“The problem that is had by many young athletes looking to be recruited is the inability of the high school and the college teams to connect with one another,” he said.

“College teams are playing, coaches have restrictions to those players during that period of time, so they can’t just meet with them. The high school team that’s playing at virtually the same time, with the same rigors, with the same or similar schedules, the colleges are playing with. So you can’t recruit, you can’t review players, you have a hard time meeting players.”

Club teams often play outside of the high school season for a respective sport. In basketball, a sport that’s played over the winter in high school, clubs play in the spring and summer. In softball and baseball, spring sports in high school, club teams play over the summer, fall and winter.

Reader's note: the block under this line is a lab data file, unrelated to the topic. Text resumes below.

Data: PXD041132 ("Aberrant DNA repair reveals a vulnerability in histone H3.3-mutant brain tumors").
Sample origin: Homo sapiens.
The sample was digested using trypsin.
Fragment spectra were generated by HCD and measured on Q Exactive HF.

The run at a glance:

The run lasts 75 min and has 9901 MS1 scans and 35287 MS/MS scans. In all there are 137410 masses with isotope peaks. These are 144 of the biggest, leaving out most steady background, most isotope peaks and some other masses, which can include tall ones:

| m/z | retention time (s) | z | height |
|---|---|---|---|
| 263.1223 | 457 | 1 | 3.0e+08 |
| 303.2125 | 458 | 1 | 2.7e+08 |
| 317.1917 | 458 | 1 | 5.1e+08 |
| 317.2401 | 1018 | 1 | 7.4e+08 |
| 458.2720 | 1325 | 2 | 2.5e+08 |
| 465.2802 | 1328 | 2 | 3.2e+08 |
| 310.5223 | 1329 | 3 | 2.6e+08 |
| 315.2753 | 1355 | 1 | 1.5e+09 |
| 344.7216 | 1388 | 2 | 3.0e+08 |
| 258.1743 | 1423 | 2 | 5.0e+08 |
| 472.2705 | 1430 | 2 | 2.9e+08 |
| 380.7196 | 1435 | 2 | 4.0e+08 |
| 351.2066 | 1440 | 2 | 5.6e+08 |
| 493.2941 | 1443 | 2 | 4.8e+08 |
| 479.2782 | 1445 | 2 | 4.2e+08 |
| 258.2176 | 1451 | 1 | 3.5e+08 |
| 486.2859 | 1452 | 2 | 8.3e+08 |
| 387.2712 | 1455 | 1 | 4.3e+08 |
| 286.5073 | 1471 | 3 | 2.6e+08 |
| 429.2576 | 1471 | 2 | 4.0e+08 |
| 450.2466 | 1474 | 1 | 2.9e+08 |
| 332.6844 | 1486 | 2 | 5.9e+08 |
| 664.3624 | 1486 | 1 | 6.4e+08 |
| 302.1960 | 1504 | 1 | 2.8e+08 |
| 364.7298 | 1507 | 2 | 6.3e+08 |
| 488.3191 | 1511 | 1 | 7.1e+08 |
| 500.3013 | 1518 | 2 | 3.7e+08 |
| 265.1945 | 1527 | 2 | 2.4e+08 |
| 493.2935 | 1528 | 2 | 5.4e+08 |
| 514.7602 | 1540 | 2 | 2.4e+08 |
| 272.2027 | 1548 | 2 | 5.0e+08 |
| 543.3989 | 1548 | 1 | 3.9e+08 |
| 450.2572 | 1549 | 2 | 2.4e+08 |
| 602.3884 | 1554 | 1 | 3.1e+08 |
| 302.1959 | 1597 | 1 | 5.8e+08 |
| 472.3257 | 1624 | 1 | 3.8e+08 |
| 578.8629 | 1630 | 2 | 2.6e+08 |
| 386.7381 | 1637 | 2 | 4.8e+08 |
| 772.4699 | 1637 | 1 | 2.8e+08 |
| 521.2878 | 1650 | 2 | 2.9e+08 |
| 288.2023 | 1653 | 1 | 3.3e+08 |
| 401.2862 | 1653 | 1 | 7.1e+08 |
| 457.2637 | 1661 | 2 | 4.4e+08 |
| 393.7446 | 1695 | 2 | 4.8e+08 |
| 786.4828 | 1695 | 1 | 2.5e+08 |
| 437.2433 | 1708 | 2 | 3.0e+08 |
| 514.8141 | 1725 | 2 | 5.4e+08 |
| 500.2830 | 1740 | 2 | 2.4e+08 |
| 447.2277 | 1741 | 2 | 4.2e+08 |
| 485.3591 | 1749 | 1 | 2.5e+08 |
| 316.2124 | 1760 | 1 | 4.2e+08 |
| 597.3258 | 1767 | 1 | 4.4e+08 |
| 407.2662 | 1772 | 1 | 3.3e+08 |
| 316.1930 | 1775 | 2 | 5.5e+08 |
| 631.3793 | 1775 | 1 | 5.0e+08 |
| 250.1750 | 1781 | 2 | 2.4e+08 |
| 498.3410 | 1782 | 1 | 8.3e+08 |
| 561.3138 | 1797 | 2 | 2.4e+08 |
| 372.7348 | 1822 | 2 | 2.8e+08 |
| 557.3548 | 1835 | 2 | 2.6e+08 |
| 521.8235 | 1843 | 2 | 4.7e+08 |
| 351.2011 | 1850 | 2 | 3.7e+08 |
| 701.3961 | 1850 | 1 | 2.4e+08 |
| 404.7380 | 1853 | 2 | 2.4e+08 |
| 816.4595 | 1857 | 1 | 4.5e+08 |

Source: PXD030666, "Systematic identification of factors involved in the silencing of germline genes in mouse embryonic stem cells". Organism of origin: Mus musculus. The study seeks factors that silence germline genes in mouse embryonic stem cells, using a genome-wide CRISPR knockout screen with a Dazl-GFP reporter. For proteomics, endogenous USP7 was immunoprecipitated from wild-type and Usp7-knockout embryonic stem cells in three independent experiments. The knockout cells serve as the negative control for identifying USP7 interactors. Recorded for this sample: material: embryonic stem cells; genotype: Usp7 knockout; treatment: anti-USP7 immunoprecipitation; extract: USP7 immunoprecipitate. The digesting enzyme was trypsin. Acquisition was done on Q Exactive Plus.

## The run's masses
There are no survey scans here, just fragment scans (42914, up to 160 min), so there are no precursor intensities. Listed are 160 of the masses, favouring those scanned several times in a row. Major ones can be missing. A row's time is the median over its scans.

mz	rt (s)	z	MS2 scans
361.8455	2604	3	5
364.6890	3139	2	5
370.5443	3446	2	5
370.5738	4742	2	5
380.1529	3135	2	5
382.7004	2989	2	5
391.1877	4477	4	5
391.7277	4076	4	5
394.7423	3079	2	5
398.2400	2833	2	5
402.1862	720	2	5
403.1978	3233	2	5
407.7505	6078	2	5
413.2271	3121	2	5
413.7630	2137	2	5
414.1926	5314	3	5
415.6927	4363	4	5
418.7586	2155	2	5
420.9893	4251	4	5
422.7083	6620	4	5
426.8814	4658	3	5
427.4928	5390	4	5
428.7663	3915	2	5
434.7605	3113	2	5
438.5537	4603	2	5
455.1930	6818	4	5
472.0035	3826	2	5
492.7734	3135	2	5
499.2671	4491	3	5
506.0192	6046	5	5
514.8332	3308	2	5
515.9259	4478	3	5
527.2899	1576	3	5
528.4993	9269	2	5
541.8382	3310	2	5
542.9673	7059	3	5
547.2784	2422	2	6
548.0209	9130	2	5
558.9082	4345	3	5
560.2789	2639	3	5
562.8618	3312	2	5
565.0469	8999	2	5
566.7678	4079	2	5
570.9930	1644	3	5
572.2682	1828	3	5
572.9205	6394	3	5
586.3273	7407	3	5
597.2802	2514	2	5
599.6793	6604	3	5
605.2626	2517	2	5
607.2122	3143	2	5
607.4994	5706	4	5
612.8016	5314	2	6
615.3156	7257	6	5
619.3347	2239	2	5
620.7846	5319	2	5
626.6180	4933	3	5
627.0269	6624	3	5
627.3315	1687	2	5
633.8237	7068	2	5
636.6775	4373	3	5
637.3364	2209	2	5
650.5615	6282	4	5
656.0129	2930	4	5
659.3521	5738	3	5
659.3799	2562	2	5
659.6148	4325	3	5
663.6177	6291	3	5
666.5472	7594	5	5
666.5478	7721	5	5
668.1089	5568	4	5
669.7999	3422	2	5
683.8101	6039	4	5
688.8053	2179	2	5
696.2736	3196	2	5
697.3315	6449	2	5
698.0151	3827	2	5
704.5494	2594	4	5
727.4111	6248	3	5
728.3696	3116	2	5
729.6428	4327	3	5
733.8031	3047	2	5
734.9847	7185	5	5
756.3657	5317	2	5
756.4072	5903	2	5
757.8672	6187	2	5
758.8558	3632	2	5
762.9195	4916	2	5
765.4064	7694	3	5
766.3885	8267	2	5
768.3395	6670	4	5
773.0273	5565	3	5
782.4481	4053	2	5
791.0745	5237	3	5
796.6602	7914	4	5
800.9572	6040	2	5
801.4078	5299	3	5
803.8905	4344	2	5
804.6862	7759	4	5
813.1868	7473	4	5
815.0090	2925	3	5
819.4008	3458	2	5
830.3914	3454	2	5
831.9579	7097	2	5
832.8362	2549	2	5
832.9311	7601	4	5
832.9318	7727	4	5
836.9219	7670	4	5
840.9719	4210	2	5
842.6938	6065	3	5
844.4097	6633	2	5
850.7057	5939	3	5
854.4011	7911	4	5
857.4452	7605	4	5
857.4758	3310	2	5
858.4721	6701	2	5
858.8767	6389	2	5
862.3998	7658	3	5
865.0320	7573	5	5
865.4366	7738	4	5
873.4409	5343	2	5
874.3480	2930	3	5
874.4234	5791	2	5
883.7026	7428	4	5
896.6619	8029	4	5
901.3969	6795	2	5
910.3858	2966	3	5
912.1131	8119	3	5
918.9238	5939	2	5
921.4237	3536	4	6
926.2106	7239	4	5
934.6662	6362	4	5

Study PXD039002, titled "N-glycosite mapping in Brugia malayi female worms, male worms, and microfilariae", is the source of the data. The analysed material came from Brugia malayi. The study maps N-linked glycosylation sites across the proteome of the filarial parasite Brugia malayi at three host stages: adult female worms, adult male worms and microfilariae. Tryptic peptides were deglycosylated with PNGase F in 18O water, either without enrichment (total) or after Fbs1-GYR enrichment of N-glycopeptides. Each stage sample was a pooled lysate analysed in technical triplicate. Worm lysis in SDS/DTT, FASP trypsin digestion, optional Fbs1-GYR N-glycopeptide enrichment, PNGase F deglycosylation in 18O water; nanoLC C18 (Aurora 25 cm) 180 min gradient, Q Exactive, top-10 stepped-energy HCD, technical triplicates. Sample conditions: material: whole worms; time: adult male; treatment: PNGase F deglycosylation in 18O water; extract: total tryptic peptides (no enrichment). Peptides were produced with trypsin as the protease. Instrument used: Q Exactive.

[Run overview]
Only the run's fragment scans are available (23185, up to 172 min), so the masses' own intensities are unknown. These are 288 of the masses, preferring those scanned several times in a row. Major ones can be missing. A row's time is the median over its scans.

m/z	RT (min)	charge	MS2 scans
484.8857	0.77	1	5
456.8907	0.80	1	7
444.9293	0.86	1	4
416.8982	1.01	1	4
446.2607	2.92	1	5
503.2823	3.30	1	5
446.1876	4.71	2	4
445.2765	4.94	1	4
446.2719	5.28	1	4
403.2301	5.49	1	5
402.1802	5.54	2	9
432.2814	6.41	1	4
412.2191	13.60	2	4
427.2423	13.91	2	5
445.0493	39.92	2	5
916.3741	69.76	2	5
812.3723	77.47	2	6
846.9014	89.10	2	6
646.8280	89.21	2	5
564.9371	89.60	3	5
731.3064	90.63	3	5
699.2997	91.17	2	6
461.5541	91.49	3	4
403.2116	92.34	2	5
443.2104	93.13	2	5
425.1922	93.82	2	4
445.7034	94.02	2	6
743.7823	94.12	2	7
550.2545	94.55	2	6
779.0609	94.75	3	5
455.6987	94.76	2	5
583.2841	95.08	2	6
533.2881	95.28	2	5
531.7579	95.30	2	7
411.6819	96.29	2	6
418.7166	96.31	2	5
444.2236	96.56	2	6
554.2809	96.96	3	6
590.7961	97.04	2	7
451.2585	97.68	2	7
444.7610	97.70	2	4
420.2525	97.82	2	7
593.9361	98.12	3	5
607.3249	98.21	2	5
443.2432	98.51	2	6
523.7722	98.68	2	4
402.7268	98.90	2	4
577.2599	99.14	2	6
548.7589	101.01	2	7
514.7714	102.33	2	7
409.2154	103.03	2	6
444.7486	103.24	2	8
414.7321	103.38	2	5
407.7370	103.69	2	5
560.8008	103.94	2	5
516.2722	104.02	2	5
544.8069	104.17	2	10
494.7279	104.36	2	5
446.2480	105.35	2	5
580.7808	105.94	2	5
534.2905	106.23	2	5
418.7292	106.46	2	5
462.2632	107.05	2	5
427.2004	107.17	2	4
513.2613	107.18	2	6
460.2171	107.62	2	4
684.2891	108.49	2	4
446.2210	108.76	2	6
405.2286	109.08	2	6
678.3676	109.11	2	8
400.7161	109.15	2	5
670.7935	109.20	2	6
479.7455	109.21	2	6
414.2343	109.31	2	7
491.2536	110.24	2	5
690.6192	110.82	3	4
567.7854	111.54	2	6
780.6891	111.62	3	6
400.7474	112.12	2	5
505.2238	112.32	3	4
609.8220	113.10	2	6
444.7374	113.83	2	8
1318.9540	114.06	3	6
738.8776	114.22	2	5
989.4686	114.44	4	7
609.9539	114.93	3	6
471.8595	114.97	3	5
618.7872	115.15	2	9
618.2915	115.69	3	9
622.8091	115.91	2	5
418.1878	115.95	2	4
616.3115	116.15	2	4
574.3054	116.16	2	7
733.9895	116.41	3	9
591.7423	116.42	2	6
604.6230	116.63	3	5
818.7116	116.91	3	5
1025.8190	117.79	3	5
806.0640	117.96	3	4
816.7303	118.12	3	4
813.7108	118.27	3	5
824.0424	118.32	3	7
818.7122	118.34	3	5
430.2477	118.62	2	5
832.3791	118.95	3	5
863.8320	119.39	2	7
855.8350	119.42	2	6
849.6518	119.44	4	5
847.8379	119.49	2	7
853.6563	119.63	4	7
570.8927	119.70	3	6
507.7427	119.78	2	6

For softball, Erickson said club teams typically play up to 70 games outside of the high school season, with many of the games coming during six-game tournaments.

“We want (players) to be reviewed at the highest level they can be so we have liaisons with our travel teams that have relationships with college,” Erickson said. “So in softball, it’s almost mandatory that we get that opportunity.”

‘A nonstop grind’

Sacramento’s club basketball scene has grown in recent seasons, with a number of clubs joining the AAU circuit, both on the boys’ and girls’ sides. Team Militant, a women’s club program, started just five years ago by Darius Harvey and has since become one of the largest programs on the West Coast, with teams in Bakersfield and Arizona.